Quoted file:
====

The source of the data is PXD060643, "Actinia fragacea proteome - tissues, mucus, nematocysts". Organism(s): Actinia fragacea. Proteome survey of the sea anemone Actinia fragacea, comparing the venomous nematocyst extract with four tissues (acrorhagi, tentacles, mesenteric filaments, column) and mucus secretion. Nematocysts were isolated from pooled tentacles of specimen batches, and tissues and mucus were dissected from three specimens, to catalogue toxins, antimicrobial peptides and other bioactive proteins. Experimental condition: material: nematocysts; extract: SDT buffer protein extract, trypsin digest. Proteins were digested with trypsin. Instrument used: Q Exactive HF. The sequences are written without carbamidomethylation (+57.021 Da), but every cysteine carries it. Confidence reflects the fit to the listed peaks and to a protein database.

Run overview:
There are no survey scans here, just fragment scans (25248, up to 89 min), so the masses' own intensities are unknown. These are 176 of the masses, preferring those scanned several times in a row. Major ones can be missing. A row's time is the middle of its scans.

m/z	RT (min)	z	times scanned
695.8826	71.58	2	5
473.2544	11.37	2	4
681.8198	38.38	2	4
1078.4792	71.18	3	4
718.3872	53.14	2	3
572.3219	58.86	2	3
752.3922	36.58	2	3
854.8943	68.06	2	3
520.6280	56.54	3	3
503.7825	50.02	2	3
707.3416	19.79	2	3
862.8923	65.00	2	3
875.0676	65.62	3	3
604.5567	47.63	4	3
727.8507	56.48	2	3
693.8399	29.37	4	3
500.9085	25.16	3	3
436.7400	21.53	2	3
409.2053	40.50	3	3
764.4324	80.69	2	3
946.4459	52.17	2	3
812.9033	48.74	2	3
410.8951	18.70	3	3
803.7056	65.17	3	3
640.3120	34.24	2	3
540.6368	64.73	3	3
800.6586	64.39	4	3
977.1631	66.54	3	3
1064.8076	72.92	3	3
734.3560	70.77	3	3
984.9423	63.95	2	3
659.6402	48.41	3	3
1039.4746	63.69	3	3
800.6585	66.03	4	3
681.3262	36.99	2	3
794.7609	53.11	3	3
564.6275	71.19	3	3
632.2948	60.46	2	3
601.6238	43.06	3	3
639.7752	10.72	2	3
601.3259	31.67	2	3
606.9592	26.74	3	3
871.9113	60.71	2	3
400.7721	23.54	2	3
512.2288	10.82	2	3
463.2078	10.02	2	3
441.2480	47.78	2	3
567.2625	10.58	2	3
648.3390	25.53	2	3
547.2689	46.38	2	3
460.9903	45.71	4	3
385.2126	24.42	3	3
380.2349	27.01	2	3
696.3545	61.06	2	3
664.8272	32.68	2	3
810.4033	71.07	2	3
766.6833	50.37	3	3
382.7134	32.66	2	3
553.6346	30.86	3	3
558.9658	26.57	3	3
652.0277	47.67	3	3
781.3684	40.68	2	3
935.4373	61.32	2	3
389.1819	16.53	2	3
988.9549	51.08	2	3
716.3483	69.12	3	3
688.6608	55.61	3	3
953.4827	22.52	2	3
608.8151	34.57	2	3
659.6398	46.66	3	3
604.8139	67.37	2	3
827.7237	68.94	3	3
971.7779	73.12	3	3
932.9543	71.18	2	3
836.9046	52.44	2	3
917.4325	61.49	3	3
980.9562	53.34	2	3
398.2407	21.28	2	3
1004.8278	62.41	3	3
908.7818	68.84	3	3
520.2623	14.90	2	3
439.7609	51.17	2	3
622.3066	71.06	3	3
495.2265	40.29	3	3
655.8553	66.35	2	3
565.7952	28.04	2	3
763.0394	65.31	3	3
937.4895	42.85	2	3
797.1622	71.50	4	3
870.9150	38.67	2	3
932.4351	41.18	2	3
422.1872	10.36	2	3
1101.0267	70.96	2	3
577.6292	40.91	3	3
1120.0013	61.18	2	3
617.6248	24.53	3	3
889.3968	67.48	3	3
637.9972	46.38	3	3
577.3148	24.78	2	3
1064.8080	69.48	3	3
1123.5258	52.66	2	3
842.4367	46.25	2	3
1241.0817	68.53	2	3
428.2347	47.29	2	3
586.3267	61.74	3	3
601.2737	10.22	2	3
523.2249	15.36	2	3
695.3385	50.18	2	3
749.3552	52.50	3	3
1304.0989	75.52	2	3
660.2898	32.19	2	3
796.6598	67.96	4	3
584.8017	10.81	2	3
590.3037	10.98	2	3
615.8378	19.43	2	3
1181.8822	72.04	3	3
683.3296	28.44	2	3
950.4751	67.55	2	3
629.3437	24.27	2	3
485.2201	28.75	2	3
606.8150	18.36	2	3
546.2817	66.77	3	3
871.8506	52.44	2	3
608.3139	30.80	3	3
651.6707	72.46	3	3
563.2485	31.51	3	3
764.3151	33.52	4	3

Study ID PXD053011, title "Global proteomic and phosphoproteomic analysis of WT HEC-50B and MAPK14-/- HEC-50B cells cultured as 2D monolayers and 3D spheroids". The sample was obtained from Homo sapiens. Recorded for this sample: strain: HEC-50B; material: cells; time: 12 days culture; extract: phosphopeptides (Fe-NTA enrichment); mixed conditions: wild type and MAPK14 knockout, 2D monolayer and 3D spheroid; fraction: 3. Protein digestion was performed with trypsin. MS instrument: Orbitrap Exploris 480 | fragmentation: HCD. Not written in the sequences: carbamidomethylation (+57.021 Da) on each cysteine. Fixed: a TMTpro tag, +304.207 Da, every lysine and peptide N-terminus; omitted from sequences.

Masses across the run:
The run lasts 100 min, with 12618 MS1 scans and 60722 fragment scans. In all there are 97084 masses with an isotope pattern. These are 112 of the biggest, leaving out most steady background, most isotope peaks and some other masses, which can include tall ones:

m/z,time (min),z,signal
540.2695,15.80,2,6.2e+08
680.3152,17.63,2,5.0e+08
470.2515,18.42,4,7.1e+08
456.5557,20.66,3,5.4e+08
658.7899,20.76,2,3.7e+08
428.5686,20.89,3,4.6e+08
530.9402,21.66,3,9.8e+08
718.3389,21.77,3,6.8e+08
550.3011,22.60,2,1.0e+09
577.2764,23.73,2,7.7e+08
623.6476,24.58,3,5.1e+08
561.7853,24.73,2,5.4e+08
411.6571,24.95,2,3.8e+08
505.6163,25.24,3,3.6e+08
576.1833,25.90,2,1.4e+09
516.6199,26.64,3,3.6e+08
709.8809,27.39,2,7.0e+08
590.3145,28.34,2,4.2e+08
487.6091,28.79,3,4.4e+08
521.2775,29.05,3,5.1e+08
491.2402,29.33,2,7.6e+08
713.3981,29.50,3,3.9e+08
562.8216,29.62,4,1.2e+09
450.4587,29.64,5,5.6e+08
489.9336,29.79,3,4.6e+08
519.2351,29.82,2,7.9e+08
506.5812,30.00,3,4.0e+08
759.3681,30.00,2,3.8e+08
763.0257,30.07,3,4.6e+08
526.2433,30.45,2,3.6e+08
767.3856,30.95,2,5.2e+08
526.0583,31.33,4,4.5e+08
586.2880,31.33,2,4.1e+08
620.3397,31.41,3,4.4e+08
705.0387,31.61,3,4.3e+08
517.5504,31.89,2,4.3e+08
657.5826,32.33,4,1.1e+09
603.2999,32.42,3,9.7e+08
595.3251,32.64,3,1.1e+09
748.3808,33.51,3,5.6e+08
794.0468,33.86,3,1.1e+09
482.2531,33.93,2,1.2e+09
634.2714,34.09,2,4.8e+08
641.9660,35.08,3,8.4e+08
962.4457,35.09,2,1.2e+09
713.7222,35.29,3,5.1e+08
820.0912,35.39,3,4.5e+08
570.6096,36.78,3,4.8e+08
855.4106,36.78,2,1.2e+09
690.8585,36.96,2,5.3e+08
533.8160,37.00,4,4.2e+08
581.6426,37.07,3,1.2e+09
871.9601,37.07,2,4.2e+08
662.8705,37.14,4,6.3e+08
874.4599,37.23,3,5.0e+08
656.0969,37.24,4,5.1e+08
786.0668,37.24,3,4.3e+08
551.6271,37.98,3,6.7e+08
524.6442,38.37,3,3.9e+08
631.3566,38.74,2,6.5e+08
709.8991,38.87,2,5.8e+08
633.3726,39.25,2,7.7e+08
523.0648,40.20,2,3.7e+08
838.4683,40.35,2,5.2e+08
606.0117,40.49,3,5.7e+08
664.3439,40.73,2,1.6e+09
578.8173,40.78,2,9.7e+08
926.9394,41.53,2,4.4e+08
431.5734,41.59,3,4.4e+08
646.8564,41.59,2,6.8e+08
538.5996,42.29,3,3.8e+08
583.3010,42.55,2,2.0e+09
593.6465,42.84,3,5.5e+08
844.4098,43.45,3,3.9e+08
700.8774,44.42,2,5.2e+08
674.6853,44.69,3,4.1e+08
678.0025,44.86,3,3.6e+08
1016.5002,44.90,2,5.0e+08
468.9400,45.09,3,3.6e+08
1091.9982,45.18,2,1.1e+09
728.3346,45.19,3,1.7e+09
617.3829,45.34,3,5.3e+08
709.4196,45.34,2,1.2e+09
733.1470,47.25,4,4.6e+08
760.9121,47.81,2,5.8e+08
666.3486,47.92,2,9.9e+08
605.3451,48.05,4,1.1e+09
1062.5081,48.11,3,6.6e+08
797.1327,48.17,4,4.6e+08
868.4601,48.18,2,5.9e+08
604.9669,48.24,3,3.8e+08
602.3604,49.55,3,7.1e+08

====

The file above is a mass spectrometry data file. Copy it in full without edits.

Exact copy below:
The source of the data is PXD060643, "Actinia fragacea proteome - tissues, mucus, nematocysts". Organism(s): Actinia fragacea. Proteome survey of the sea anemone Actinia fragacea, comparing the venomous nematocyst extract with four tissues (acrorhagi, tentacles, mesenteric filaments, column) and mucus secretion. Nematocysts were isolated from pooled tentacles of specimen batches, and tissues and mucus were dissected from three specimens, to catalogue toxins, antimicrobial peptides and other bioactive proteins. Experimental condition: material: nematocysts; extract: SDT buffer protein extract, trypsin digest. Proteins were digested with trypsin. Instrument used: Q Exactive HF. The sequences are written without carbamidomethylation (+57.021 Da), but every cysteine carries it. Confidence reflects the fit to the listed peaks and to a protein database.

Run overview:
There are no survey scans here, just fragment scans (25248, up to 89 min), so the masses' own intensities are unknown. These are 176 of the masses, preferring those scanned several times in a row. Major ones can be missing. A row's time is the middle of its scans.

m/z	RT (min)	z	times scanned
695.8826	71.58	2	5
473.2544	11.37	2	4
681.8198	38.38	2	4
1078.4792	71.18	3	4
718.3872	53.14	2	3
572.3219	58.86	2	3
752.3922	36.58	2	3
854.8943	68.06	2	3
520.6280	56.54	3	3
503.7825	50.02	2	3
707.3416	19.79	2	3
862.8923	65.00	2	3
875.0676	65.62	3	3
604.5567	47.63	4	3
727.8507	56.48	2	3
693.8399	29.37	4	3
500.9085	25.16	3	3
436.7400	21.53	2	3
409.2053	40.50	3	3
764.4324	80.69	2	3
946.4459	52.17	2	3
812.9033	48.74	2	3
410.8951	18.70	3	3
803.7056	65.17	3	3
640.3120	34.24	2	3
540.6368	64.73	3	3
800.6586	64.39	4	3
977.1631	66.54	3	3
1064.8076	72.92	3	3
734.3560	70.77	3	3
984.9423	63.95	2	3
659.6402	48.41	3	3
1039.4746	63.69	3	3
800.6585	66.03	4	3
681.3262	36.99	2	3
794.7609	53.11	3	3
564.6275	71.19	3	3
632.2948	60.46	2	3
601.6238	43.06	3	3
639.7752	10.72	2	3
601.3259	31.67	2	3
606.9592	26.74	3	3
871.9113	60.71	2	3
400.7721	23.54	2	3
512.2288	10.82	2	3
463.2078	10.02	2	3
441.2480	47.78	2	3
567.2625	10.58	2	3
648.3390	25.53	2	3
547.2689	46.38	2	3
460.9903	45.71	4	3
385.2126	24.42	3	3
380.2349	27.01	2	3
696.3545	61.06	2	3
664.8272	32.68	2	3
810.4033	71.07	2	3
766.6833	50.37	3	3
382.7134	32.66	2	3
553.6346	30.86	3	3
558.9658	26.57	3	3
652.0277	47.67	3	3
781.3684	40.68	2	3
935.4373	61.32	2	3
389.1819	16.53	2	3
988.9549	51.08	2	3
716.3483	69.12	3	3
688.6608	55.61	3	3
953.4827	22.52	2	3
608.8151	34.57	2	3
659.6398	46.66	3	3
604.8139	67.37	2	3
827.7237	68.94	3	3
971.7779	73.12	3	3
932.9543	71.18	2	3
836.9046	52.44	2	3
917.4325	61.49	3	3
980.9562	53.34	2	3
398.2407	21.28	2	3
1004.8278	62.41	3	3
908.7818	68.84	3	3
520.2623	14.90	2	3
439.7609	51.17	2	3
622.3066	71.06	3	3
495.2265	40.29	3	3
655.8553	66.35	2	3
565.7952	28.04	2	3
763.0394	65.31	3	3
937.4895	42.85	2	3
797.1622	71.50	4	3
870.9150	38.67	2	3
932.4351	41.18	2	3
422.1872	10.36	2	3
1101.0267	70.96	2	3
577.6292	40.91	3	3
1120.0013	61.18	2	3
617.6248	24.53	3	3
889.3968	67.48	3	3
637.9972	46.38	3	3
577.3148	24.78	2	3
1064.8080	69.48	3	3
1123.5258	52.66	2	3
842.4367	46.25	2	3
1241.0817	68.53	2	3
428.2347	47.29	2	3
586.3267	61.74	3	3
601.2737	10.22	2	3
523.2249	15.36	2	3
695.3385	50.18	2	3
749.3552	52.50	3	3
1304.0989	75.52	2	3
660.2898	32.19	2	3
796.6598	67.96	4	3
584.8017	10.81	2	3
590.3037	10.98	2	3
615.8378	19.43	2	3
1181.8822	72.04	3	3
683.3296	28.44	2	3
950.4751	67.55	2	3
629.3437	24.27	2	3
485.2201	28.75	2	3
606.8150	18.36	2	3
546.2817	66.77	3	3
871.8506	52.44	2	3
608.3139	30.80	3	3
651.6707	72.46	3	3
563.2485	31.51	3	3
764.3151	33.52	4	3

Study ID PXD053011, title "Global proteomic and phosphoproteomic analysis of WT HEC-50B and MAPK14-/- HEC-50B cells cultured as 2D monolayers and 3D spheroids". The sample was obtained from Homo sapiens. Recorded for this sample: strain: HEC-50B; material: cells; time: 12 days culture; extract: phosphopeptides (Fe-NTA enrichment); mixed conditions: wild type and MAPK14 knockout, 2D monolayer and 3D spheroid; fraction: 3. Protein digestion was performed with trypsin. MS instrument: Orbitrap Exploris 480 | fragmentation: HCD. Not written in the sequences: carbamidomethylation (+57.021 Da) on each cysteine. Fixed: a TMTpro tag, +304.207 Da, every lysine and peptide N-terminus; omitted from sequences.

Masses across the run:
The run lasts 100 min, with 12618 MS1 scans and 60722 fragment scans. In all there are 97084 masses with an isotope pattern. These are 112 of the biggest, leaving out most steady background, most isotope peaks and some other masses, which can include tall ones:

m/z,time (min),z,signal
540.2695,15.80,2,6.2e+08
680.3152,17.63,2,5.0e+08
470.2515,18.42,4,7.1e+08
456.5557,20.66,3,5.4e+08
658.7899,20.76,2,3.7e+08
428.5686,20.89,3,4.6e+08
530.9402,21.66,3,9.8e+08
718.3389,21.77,3,6.8e+08
550.3011,22.60,2,1.0e+09
577.2764,23.73,2,7.7e+08
623.6476,24.58,3,5.1e+08
561.7853,24.73,2,5.4e+08
411.6571,24.95,2,3.8e+08
505.6163,25.24,3,3.6e+08
576.1833,25.90,2,1.4e+09
516.6199,26.64,3,3.6e+08
709.8809,27.39,2,7.0e+08
590.3145,28.34,2,4.2e+08
487.6091,28.79,3,4.4e+08
521.2775,29.05,3,5.1e+08
491.2402,29.33,2,7.6e+08
713.3981,29.50,3,3.9e+08
562.8216,29.62,4,1.2e+09
450.4587,29.64,5,5.6e+08
489.9336,29.79,3,4.6e+08
519.2351,29.82,2,7.9e+08
506.5812,30.00,3,4.0e+08
759.3681,30.00,2,3.8e+08
763.0257,30.07,3,4.6e+08
526.2433,30.45,2,3.6e+08
767.3856,30.95,2,5.2e+08
526.0583,31.33,4,4.5e+08
586.2880,31.33,2,4.1e+08
620.3397,31.41,3,4.4e+08
705.0387,31.61,3,4.3e+08
517.5504,31.89,2,4.3e+08
657.5826,32.33,4,1.1e+09
603.2999,32.42,3,9.7e+08
595.3251,32.64,3,1.1e+09
748.3808,33.51,3,5.6e+08
794.0468,33.86,3,1.1e+09
482.2531,33.93,2,1.2e+09
634.2714,34.09,2,4.8e+08
641.9660,35.08,3,8.4e+08
962.4457,35.09,2,1.2e+09
713.7222,35.29,3,5.1e+08
820.0912,35.39,3,4.5e+08
570.6096,36.78,3,4.8e+08
855.4106,36.78,2,1.2e+09
690.8585,36.96,2,5.3e+08
533.8160,37.00,4,4.2e+08
581.6426,37.07,3,1.2e+09
871.9601,37.07,2,4.2e+08
662.8705,37.14,4,6.3e+08
874.4599,37.23,3,5.0e+08
656.0969,37.24,4,5.1e+08
786.0668,37.24,3,4.3e+08
551.6271,37.98,3,6.7e+08
524.6442,38.37,3,3.9e+08
631.3566,38.74,2,6.5e+08
709.8991,38.87,2,5.8e+08
633.3726,39.25,2,7.7e+08
523.0648,40.20,2,3.7e+08
838.4683,40.35,2,5.2e+08
606.0117,40.49,3,5.7e+08
664.3439,40.73,2,1.6e+09
578.8173,40.78,2,9.7e+08
926.9394,41.53,2,4.4e+08
431.5734,41.59,3,4.4e+08
646.8564,41.59,2,6.8e+08
538.5996,42.29,3,3.8e+08
583.3010,42.55,2,2.0e+09
593.6465,42.84,3,5.5e+08
844.4098,43.45,3,3.9e+08
700.8774,44.42,2,5.2e+08
674.6853,44.69,3,4.1e+08
678.0025,44.86,3,3.6e+08
1016.5002,44.90,2,5.0e+08
468.9400,45.09,3,3.6e+08
1091.9982,45.18,2,1.1e+09
728.3346,45.19,3,1.7e+09
617.3829,45.34,3,5.3e+08
709.4196,45.34,2,1.2e+09
733.1470,47.25,4,4.6e+08
760.9121,47.81,2,5.8e+08
666.3486,47.92,2,9.9e+08
605.3451,48.05,4,1.1e+09
1062.5081,48.11,3,6.6e+08
797.1327,48.17,4,4.6e+08
868.4601,48.18,2,5.9e+08
604.9669,48.24,3,3.8e+08
602.3604,49.55,3,7.1e+08